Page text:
I share Little Flower Petals' weakness towards office supply stores, and now, as schools are starting back up, it's an even more dangerous place to walk into. Not only are the usual school-related items marked down, but in the preparation for what's the largest sales days of the year -- judging from the length of the checkout lines -- the staff have been required to find space for all the wares, meaning a stem-to-stern clearout of the shelves.
Don't get me wrong: I would be thrilled if we had a decent independent stationery shop here in the suburbs, and not the outpost of a major corporate entity. "Suburbs" and "independent business" do not typically overlap, though, so one must make do. The up side is that the larger stores tend to carry stock much broader and generally weirder than a small shop. I've been using this store to ship out typers from the great clear-out project (still going!) so I've of course found myself wandering back to the "Clearance" tables hiding in the back of the store, heaped with the residue of past stocking mishaps. I was in again yesterday, for a project I'll discuss in a moment.
During the shipments, the store had found -- somewhere -- boxes of old pin-feed computer paper. You know the sort, maybe, if you're of a certain age. This is the kind of paper with tear-off strips running down both sides, and perforations between the pages. It dawned on me too late that this would be a suitable BAROP substitute, being both in its own container and pre-cut for easy pagination after typing. The store had a couple of boxes of paper for a while at what I assume was a good price, but they appear to have been snatched up at last, no doubt by some local business still keeping their dot-matrix printers alive. I suspect the DMV.
Fresh trinkets made it out to the tables, though, including a heavy-duty pencil pouch with a large pocket in the front -- for a calculator, maybe? Always handy to have around, I decided, and chucked it into my basket. I also found some nice embossed note cards which will get added to the family collection of potential thank-you letters, and a pair of rectangular Moleskine-brand pencils that formerly carried a Moleskine-brand price. And then, high on the fumes of savings, I went wandering the regular aisles.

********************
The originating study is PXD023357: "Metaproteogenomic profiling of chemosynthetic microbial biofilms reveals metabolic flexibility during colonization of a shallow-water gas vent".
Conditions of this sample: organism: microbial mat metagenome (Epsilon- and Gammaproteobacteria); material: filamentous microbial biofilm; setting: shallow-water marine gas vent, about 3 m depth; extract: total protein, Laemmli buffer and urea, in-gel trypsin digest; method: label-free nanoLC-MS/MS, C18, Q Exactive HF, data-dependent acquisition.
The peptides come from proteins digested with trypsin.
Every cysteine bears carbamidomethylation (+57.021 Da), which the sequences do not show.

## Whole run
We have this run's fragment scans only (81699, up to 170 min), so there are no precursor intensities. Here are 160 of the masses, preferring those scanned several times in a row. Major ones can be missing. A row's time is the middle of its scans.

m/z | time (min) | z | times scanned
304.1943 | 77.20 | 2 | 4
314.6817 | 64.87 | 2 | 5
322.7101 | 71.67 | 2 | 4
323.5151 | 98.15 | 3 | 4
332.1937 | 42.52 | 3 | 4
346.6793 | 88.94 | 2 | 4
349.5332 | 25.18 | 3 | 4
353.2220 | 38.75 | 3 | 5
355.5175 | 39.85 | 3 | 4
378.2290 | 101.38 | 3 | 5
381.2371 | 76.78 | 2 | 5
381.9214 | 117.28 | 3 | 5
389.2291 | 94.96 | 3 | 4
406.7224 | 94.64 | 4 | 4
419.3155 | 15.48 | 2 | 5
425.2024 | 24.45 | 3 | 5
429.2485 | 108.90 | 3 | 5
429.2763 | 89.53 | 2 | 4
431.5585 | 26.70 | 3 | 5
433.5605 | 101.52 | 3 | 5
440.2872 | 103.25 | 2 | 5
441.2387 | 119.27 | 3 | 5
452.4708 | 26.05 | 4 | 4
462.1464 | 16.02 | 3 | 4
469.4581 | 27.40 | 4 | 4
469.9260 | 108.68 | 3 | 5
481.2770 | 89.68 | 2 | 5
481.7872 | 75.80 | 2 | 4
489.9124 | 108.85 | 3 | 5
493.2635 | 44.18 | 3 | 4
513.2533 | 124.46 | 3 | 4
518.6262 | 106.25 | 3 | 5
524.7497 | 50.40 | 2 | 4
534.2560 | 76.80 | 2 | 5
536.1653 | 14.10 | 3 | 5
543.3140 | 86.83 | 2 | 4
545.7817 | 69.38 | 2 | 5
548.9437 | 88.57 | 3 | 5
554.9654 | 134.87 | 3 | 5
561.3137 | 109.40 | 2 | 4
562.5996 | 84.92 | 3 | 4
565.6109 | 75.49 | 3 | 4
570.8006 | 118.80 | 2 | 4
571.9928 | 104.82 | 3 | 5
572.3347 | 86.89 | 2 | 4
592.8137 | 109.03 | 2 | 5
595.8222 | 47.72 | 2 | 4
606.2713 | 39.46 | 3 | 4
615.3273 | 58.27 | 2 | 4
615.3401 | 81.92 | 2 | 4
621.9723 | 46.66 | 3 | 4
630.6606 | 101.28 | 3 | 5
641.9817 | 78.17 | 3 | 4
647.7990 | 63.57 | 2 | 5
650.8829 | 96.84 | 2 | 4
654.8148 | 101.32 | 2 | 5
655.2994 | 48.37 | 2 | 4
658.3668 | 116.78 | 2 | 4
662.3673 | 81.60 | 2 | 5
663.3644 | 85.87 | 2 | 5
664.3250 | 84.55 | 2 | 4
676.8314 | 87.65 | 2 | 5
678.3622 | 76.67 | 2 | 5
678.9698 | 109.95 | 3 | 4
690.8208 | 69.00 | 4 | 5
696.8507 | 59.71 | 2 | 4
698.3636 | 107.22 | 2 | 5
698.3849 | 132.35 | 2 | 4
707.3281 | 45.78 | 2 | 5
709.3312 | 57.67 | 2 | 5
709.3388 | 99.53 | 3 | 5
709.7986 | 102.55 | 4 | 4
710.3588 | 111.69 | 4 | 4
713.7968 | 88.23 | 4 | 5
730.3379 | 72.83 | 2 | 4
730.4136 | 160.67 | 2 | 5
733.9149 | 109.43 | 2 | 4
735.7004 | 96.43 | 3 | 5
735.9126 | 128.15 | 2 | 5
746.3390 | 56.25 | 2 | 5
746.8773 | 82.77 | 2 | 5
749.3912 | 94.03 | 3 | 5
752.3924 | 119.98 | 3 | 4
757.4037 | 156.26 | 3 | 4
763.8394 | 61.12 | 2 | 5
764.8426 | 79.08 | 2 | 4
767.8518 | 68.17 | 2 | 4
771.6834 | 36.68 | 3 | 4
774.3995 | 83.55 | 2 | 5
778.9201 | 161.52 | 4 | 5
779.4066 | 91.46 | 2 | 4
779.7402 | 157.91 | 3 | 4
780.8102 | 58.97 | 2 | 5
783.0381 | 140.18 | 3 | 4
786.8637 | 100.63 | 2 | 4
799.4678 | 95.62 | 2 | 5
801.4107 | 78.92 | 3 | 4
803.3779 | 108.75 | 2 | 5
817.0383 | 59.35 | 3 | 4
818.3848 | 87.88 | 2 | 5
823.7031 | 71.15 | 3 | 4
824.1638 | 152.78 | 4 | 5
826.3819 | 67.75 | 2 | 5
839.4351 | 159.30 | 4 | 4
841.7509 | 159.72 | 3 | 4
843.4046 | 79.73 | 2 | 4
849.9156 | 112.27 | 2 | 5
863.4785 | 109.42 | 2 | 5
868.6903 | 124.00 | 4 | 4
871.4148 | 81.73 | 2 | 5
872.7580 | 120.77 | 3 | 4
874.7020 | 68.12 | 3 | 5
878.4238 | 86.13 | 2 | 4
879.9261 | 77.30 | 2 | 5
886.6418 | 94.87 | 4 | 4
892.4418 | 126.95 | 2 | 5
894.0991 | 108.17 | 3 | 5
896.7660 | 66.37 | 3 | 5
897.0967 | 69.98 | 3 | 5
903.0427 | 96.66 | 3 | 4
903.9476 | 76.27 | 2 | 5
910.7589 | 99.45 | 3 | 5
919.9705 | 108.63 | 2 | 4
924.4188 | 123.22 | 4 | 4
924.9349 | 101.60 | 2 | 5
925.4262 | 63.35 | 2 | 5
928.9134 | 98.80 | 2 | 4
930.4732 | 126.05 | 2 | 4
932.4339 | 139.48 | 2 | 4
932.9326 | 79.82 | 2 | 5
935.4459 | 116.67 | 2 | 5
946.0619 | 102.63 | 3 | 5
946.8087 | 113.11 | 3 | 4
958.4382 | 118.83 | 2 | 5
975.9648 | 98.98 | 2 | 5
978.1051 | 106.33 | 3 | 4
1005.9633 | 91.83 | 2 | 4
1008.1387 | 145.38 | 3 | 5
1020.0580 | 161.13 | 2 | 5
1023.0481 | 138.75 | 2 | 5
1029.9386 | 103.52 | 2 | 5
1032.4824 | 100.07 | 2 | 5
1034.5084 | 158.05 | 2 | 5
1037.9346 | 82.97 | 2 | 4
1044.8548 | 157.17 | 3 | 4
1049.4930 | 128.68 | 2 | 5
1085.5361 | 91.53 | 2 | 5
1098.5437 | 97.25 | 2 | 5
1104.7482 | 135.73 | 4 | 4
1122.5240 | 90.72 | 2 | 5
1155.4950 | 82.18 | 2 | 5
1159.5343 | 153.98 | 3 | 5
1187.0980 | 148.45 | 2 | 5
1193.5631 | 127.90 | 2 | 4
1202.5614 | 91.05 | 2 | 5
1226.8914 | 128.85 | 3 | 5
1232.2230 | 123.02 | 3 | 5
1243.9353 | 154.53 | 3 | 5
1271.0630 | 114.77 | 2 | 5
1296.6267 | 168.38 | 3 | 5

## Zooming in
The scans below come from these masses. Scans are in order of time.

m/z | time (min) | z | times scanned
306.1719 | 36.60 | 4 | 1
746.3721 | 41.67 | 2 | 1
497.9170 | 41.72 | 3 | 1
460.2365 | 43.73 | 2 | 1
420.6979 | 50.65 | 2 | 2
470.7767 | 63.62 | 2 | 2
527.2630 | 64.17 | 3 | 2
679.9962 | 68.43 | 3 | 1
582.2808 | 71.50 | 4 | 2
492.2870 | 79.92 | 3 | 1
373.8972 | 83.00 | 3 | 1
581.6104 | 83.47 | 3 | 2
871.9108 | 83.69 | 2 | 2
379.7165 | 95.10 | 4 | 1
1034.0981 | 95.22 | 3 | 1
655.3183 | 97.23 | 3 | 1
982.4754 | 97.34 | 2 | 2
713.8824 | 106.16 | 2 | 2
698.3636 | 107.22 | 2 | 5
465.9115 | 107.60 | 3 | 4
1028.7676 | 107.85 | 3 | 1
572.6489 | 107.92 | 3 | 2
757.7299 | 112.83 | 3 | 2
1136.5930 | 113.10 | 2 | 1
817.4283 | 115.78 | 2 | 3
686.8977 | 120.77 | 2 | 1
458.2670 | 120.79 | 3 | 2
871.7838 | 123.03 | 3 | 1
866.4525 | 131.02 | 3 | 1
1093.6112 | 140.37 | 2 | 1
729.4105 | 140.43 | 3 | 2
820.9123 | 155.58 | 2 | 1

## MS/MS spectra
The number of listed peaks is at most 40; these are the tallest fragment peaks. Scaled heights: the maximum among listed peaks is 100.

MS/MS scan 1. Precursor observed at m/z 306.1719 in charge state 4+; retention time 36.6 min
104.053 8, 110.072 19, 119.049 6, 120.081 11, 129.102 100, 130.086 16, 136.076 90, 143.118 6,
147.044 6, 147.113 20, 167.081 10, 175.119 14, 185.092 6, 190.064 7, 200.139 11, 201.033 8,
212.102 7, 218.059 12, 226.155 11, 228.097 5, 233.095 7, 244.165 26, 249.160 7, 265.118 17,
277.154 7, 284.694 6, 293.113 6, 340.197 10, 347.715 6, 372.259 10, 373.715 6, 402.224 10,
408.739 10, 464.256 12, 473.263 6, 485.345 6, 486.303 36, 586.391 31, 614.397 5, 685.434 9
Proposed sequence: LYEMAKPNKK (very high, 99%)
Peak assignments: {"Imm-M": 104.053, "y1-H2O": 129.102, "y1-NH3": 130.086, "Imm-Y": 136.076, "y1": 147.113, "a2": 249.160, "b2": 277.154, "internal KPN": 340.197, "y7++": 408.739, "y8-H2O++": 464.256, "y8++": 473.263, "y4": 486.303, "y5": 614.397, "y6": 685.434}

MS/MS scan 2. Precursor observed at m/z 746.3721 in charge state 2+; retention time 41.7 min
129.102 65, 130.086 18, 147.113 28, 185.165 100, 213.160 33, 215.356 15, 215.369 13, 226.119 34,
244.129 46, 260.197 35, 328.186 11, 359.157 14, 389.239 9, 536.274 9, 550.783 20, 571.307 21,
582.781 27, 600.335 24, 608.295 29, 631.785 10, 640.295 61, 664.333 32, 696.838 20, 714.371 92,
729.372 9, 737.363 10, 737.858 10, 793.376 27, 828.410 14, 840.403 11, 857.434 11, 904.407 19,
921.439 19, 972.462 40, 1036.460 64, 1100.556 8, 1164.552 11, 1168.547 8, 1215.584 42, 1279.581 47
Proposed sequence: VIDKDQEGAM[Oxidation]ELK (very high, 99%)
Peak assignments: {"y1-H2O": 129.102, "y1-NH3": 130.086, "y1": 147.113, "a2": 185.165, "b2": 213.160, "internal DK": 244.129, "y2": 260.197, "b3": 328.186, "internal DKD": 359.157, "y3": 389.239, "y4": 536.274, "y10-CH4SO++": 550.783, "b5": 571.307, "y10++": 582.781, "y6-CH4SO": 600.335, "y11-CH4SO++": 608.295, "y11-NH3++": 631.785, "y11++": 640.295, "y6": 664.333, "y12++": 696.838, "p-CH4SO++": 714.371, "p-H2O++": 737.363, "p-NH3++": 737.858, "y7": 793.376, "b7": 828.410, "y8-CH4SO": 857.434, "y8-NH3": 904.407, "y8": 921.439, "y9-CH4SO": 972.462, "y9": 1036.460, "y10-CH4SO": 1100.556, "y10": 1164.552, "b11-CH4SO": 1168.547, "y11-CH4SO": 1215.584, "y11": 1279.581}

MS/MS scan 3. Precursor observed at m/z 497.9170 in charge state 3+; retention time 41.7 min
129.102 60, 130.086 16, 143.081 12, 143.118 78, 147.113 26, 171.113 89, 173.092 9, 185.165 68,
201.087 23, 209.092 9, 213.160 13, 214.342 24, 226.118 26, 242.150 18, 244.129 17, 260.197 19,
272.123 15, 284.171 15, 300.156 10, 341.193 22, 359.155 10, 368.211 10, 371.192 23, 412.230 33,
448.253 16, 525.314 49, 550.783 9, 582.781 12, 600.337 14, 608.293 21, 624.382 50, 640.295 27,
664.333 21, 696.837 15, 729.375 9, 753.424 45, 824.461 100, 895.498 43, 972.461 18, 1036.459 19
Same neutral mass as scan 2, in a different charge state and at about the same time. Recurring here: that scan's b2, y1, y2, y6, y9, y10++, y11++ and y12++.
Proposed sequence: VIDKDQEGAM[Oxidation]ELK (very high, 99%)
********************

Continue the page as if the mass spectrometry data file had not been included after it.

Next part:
Theoretically I was in the store to have a ream of sugarcane-based paper cut and bound into notebooks to keep by my phone and keyboard at work, and at home, and anywhere else I need a stack of fountain-pen-friendly paper out and available. While waiting for the binding, though, I got into trouble in the clearance table, and then wound back through the pen aisle to discover that Bic has hopped aboard the Disposable Fountain Pen Bandwagon with Pilot. They're now selling their own plastic-barreled pens. I usually see these as a challenge -- they say they can't be refilled, but is that true? The Pilot Varsity makes a very respectable eyedropper pen, for example, once you learn the magic spell: pull out the nib and feed, rinse, refill, and re-use. It's a very cheap way to get into nicer pens and inks without a lot of fiscal outlay. One of these days, I'd like to treat myself with a vanishing-point pen, but I'm afraid I'd always be fussing over it. It's hard to fuss over pens that cost $5 for two.
So, in the days to come, I'll do a disposable pen compare-and-contrast blog entry, testing out the new sugarcane paper pad as well. And maybe that will keep me away from the office supply store for a while... or until the next typer gets adopted.